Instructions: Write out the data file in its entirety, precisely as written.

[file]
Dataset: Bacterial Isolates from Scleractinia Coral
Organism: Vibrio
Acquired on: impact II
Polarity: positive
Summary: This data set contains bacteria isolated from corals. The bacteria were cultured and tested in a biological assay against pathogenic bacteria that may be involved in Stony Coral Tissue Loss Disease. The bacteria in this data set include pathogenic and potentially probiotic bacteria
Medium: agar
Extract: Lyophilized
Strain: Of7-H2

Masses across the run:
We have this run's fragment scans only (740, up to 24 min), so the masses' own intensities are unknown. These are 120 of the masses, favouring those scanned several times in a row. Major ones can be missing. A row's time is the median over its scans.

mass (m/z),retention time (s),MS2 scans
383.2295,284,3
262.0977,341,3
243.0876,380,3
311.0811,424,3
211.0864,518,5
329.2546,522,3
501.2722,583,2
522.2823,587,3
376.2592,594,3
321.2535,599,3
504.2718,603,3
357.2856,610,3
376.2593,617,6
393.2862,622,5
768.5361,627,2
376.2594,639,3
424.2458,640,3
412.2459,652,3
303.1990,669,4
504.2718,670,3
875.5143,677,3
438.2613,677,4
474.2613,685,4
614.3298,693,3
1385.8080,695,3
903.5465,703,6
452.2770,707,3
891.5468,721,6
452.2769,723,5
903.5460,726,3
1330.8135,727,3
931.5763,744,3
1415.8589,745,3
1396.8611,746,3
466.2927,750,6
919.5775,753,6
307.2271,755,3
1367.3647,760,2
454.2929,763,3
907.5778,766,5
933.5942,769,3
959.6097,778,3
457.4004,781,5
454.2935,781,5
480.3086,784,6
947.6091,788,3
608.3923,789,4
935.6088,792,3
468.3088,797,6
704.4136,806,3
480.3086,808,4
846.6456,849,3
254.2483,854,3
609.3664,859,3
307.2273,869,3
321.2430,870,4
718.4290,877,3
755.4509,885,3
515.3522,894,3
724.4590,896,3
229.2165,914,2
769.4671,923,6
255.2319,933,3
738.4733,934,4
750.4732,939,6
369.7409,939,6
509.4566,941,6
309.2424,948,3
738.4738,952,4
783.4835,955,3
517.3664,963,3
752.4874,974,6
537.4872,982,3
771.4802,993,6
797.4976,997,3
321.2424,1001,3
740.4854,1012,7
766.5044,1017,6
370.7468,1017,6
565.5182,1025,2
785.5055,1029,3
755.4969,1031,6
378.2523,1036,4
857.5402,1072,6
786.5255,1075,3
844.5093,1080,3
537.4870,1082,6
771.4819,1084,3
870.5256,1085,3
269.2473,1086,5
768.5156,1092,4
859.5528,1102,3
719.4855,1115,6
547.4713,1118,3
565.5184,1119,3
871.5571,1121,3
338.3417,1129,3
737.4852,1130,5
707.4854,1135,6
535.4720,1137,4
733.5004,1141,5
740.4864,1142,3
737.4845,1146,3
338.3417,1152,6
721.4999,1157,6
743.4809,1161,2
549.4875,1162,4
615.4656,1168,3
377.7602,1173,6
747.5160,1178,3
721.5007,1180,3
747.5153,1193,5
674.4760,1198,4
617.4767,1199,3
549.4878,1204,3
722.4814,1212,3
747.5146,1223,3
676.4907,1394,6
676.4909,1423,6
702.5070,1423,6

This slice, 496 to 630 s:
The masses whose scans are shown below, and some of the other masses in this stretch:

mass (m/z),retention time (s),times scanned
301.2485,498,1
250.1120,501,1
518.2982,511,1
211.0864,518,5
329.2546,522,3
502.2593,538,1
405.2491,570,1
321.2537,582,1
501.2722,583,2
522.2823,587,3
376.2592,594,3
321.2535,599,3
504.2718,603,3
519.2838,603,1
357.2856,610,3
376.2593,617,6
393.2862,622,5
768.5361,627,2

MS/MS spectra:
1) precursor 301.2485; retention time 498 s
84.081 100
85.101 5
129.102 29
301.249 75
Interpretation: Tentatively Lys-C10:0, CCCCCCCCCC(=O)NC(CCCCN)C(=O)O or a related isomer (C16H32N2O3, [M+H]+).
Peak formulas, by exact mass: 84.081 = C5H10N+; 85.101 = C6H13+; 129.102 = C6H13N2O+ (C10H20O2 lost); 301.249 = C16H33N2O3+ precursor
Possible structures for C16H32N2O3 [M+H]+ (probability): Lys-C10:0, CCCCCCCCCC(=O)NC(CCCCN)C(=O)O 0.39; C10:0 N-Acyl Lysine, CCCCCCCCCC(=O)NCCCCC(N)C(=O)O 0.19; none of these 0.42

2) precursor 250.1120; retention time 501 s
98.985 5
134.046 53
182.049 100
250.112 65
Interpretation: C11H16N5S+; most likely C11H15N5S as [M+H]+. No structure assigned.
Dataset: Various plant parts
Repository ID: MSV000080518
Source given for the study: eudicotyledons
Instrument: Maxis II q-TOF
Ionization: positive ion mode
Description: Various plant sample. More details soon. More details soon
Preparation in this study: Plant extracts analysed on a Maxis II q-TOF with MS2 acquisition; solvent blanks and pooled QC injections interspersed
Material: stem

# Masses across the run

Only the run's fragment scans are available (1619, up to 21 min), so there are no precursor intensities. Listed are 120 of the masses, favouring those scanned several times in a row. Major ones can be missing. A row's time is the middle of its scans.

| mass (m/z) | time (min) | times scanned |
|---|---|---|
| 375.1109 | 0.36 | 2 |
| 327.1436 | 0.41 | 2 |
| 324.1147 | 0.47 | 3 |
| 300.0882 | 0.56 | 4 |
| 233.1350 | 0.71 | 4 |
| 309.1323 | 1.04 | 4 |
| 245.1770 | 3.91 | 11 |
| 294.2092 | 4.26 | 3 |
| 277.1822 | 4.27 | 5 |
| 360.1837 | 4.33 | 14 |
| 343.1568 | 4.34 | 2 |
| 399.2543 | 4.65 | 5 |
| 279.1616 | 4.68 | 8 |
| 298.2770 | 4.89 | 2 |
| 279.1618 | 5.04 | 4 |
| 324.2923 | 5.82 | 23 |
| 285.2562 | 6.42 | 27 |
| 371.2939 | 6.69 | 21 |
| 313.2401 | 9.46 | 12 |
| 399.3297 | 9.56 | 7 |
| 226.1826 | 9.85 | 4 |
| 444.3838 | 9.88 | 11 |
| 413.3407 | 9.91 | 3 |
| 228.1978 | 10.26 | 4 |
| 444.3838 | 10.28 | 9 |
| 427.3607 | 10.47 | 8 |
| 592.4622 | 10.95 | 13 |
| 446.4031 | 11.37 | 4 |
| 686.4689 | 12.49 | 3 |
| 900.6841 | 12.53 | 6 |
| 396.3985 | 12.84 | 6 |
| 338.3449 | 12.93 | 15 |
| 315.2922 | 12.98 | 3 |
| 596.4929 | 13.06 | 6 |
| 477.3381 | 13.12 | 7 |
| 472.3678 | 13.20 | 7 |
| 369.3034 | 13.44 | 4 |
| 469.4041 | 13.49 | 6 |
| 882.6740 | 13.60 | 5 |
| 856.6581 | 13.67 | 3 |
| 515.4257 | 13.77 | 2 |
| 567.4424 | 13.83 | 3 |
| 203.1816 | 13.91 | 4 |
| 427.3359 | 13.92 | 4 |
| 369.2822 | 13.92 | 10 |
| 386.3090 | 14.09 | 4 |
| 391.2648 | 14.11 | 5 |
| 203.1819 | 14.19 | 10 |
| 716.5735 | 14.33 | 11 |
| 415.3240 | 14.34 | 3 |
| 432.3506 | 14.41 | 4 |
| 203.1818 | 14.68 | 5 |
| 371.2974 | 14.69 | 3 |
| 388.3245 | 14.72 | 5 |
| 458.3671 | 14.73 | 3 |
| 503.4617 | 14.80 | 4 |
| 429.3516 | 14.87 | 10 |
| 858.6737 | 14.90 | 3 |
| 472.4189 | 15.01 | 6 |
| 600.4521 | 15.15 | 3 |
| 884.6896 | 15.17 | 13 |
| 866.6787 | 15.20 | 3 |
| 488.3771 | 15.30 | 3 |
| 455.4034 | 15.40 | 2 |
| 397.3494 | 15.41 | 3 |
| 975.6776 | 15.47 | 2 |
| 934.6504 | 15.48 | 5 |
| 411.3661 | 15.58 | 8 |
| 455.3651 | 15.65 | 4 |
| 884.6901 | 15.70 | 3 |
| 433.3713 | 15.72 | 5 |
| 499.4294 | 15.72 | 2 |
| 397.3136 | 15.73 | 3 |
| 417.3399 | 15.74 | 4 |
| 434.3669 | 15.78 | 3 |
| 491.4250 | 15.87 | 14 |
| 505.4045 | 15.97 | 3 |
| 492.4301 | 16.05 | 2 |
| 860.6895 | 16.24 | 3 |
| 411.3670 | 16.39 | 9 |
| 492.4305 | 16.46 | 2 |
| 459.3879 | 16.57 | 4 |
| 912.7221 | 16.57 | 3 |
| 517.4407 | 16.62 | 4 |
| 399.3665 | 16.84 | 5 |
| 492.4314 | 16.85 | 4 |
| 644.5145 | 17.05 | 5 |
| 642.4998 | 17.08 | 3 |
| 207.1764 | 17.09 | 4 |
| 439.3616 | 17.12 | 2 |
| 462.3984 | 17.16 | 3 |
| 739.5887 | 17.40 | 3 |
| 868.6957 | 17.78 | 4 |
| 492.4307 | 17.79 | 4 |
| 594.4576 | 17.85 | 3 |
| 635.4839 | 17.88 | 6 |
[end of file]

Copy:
Dataset: Bacterial Isolates from Scleractinia Coral
Organism: Vibrio
Acquired on: impact II
Polarity: positive
Summary: This data set contains bacteria isolated from corals. The bacteria were cultured and tested in a biological assay against pathogenic bacteria that may be involved in Stony Coral Tissue Loss Disease. The bacteria in this data set include pathogenic and potentially probiotic bacteria
Medium: agar
Extract: Lyophilized
Strain: Of7-H2

Masses across the run:
We have this run's fragment scans only (740, up to 24 min), so the masses' own intensities are unknown. These are 120 of the masses, favouring those scanned several times in a row. Major ones can be missing. A row's time is the median over its scans.

mass (m/z),retention time (s),MS2 scans
383.2295,284,3
262.0977,341,3
243.0876,380,3
311.0811,424,3
211.0864,518,5
329.2546,522,3
501.2722,583,2
522.2823,587,3
376.2592,594,3
321.2535,599,3
504.2718,603,3
357.2856,610,3
376.2593,617,6
393.2862,622,5
768.5361,627,2
376.2594,639,3
424.2458,640,3
412.2459,652,3
303.1990,669,4
504.2718,670,3
875.5143,677,3
438.2613,677,4
474.2613,685,4
614.3298,693,3
1385.8080,695,3
903.5465,703,6
452.2770,707,3
891.5468,721,6
452.2769,723,5
903.5460,726,3
1330.8135,727,3
931.5763,744,3
1415.8589,745,3
1396.8611,746,3
466.2927,750,6
919.5775,753,6
307.2271,755,3
1367.3647,760,2
454.2929,763,3
907.5778,766,5
933.5942,769,3
959.6097,778,3
457.4004,781,5
454.2935,781,5
480.3086,784,6
947.6091,788,3
608.3923,789,4
935.6088,792,3
468.3088,797,6
704.4136,806,3
480.3086,808,4
846.6456,849,3
254.2483,854,3
609.3664,859,3
307.2273,869,3
321.2430,870,4
718.4290,877,3
755.4509,885,3
515.3522,894,3
724.4590,896,3
229.2165,914,2
769.4671,923,6
255.2319,933,3
738.4733,934,4
750.4732,939,6
369.7409,939,6
509.4566,941,6
309.2424,948,3
738.4738,952,4
783.4835,955,3
517.3664,963,3
752.4874,974,6
537.4872,982,3
771.4802,993,6
797.4976,997,3
321.2424,1001,3
740.4854,1012,7
766.5044,1017,6
370.7468,1017,6
565.5182,1025,2
785.5055,1029,3
755.4969,1031,6
378.2523,1036,4
857.5402,1072,6
786.5255,1075,3
844.5093,1080,3
537.4870,1082,6
771.4819,1084,3
870.5256,1085,3
269.2473,1086,5
768.5156,1092,4
859.5528,1102,3
719.4855,1115,6
547.4713,1118,3
565.5184,1119,3
871.5571,1121,3
338.3417,1129,3
737.4852,1130,5
707.4854,1135,6
535.4720,1137,4
733.5004,1141,5
740.4864,1142,3
737.4845,1146,3
338.3417,1152,6
721.4999,1157,6
743.4809,1161,2
549.4875,1162,4
615.4656,1168,3
377.7602,1173,6
747.5160,1178,3
721.5007,1180,3
747.5153,1193,5
674.4760,1198,4
617.4767,1199,3
549.4878,1204,3
722.4814,1212,3
747.5146,1223,3
676.4907,1394,6
676.4909,1423,6
702.5070,1423,6

This slice, 496 to 630 s:
The masses whose scans are shown below, and some of the other masses in this stretch:

mass (m/z),retention time (s),times scanned
301.2485,498,1
250.1120,501,1
518.2982,511,1
211.0864,518,5
329.2546,522,3
502.2593,538,1
405.2491,570,1
321.2537,582,1
501.2722,583,2
522.2823,587,3
376.2592,594,3
321.2535,599,3
504.2718,603,3
519.2838,603,1
357.2856,610,3
376.2593,617,6
393.2862,622,5
768.5361,627,2

MS/MS spectra:
1) precursor 301.2485; retention time 498 s
84.081 100
85.101 5
129.102 29
301.249 75
Interpretation: Tentatively Lys-C10:0, CCCCCCCCCC(=O)NC(CCCCN)C(=O)O or a related isomer (C16H32N2O3, [M+H]+).
Peak formulas, by exact mass: 84.081 = C5H10N+; 85.101 = C6H13+; 129.102 = C6H13N2O+ (C10H20O2 lost); 301.249 = C16H33N2O3+ precursor
Possible structures for C16H32N2O3 [M+H]+ (probability): Lys-C10:0, CCCCCCCCCC(=O)NC(CCCCN)C(=O)O 0.39; C10:0 N-Acyl Lysine, CCCCCCCCCC(=O)NCCCCC(N)C(=O)O 0.19; none of these 0.42

2) precursor 250.1120; retention time 501 s
98.985 5
134.046 53
182.049 100
250.112 65
Interpretation: C11H16N5S+; most likely C11H15N5S as [M+H]+. No structure assigned.
Dataset: Various plant parts
Repository ID: MSV000080518
Source given for the study: eudicotyledons
Instrument: Maxis II q-TOF
Ionization: positive ion mode
Description: Various plant sample. More details soon. More details soon
Preparation in this study: Plant extracts analysed on a Maxis II q-TOF with MS2 acquisition; solvent blanks and pooled QC injections interspersed
Material: stem

# Masses across the run

Only the run's fragment scans are available (1619, up to 21 min), so there are no precursor intensities. Listed are 120 of the masses, favouring those scanned several times in a row. Major ones can be missing. A row's time is the middle of its scans.

| mass (m/z) | time (min) | times scanned |
|---|---|---|
| 375.1109 | 0.36 | 2 |
| 327.1436 | 0.41 | 2 |
| 324.1147 | 0.47 | 3 |
| 300.0882 | 0.56 | 4 |
| 233.1350 | 0.71 | 4 |
| 309.1323 | 1.04 | 4 |
| 245.1770 | 3.91 | 11 |
| 294.2092 | 4.26 | 3 |
| 277.1822 | 4.27 | 5 |
| 360.1837 | 4.33 | 14 |
| 343.1568 | 4.34 | 2 |
| 399.2543 | 4.65 | 5 |
| 279.1616 | 4.68 | 8 |
| 298.2770 | 4.89 | 2 |
| 279.1618 | 5.04 | 4 |
| 324.2923 | 5.82 | 23 |
| 285.2562 | 6.42 | 27 |
| 371.2939 | 6.69 | 21 |
| 313.2401 | 9.46 | 12 |
| 399.3297 | 9.56 | 7 |
| 226.1826 | 9.85 | 4 |
| 444.3838 | 9.88 | 11 |
| 413.3407 | 9.91 | 3 |
| 228.1978 | 10.26 | 4 |
| 444.3838 | 10.28 | 9 |
| 427.3607 | 10.47 | 8 |
| 592.4622 | 10.95 | 13 |
| 446.4031 | 11.37 | 4 |
| 686.4689 | 12.49 | 3 |
| 900.6841 | 12.53 | 6 |
| 396.3985 | 12.84 | 6 |
| 338.3449 | 12.93 | 15 |
| 315.2922 | 12.98 | 3 |
| 596.4929 | 13.06 | 6 |
| 477.3381 | 13.12 | 7 |
| 472.3678 | 13.20 | 7 |
| 369.3034 | 13.44 | 4 |
| 469.4041 | 13.49 | 6 |
| 882.6740 | 13.60 | 5 |
| 856.6581 | 13.67 | 3 |
| 515.4257 | 13.77 | 2 |
| 567.4424 | 13.83 | 3 |
| 203.1816 | 13.91 | 4 |
| 427.3359 | 13.92 | 4 |
| 369.2822 | 13.92 | 10 |
| 386.3090 | 14.09 | 4 |
| 391.2648 | 14.11 | 5 |
| 203.1819 | 14.19 | 10 |
| 716.5735 | 14.33 | 11 |
| 415.3240 | 14.34 | 3 |
| 432.3506 | 14.41 | 4 |
| 203.1818 | 14.68 | 5 |
| 371.2974 | 14.69 | 3 |
| 388.3245 | 14.72 | 5 |
| 458.3671 | 14.73 | 3 |
| 503.4617 | 14.80 | 4 |
| 429.3516 | 14.87 | 10 |
| 858.6737 | 14.90 | 3 |
| 472.4189 | 15.01 | 6 |
| 600.4521 | 15.15 | 3 |
| 884.6896 | 15.17 | 13 |
| 866.6787 | 15.20 | 3 |
| 488.3771 | 15.30 | 3 |
| 455.4034 | 15.40 | 2 |
| 397.3494 | 15.41 | 3 |
| 975.6776 | 15.47 | 2 |
| 934.6504 | 15.48 | 5 |
| 411.3661 | 15.58 | 8 |
| 455.3651 | 15.65 | 4 |
| 884.6901 | 15.70 | 3 |
| 433.3713 | 15.72 | 5 |
| 499.4294 | 15.72 | 2 |
| 397.3136 | 15.73 | 3 |
| 417.3399 | 15.74 | 4 |
| 434.3669 | 15.78 | 3 |
| 491.4250 | 15.87 | 14 |
| 505.4045 | 15.97 | 3 |
| 492.4301 | 16.05 | 2 |
| 860.6895 | 16.24 | 3 |
| 411.3670 | 16.39 | 9 |
| 492.4305 | 16.46 | 2 |
| 459.3879 | 16.57 | 4 |
| 912.7221 | 16.57 | 3 |
| 517.4407 | 16.62 | 4 |
| 399.3665 | 16.84 | 5 |
| 492.4314 | 16.85 | 4 |
| 644.5145 | 17.05 | 5 |
| 642.4998 | 17.08 | 3 |
| 207.1764 | 17.09 | 4 |
| 439.3616 | 17.12 | 2 |
| 462.3984 | 17.16 | 3 |
| 739.5887 | 17.40 | 3 |
| 868.6957 | 17.78 | 4 |
| 492.4307 | 17.79 | 4 |
| 594.4576 | 17.85 | 3 |
| 635.4839 | 17.88 | 6 |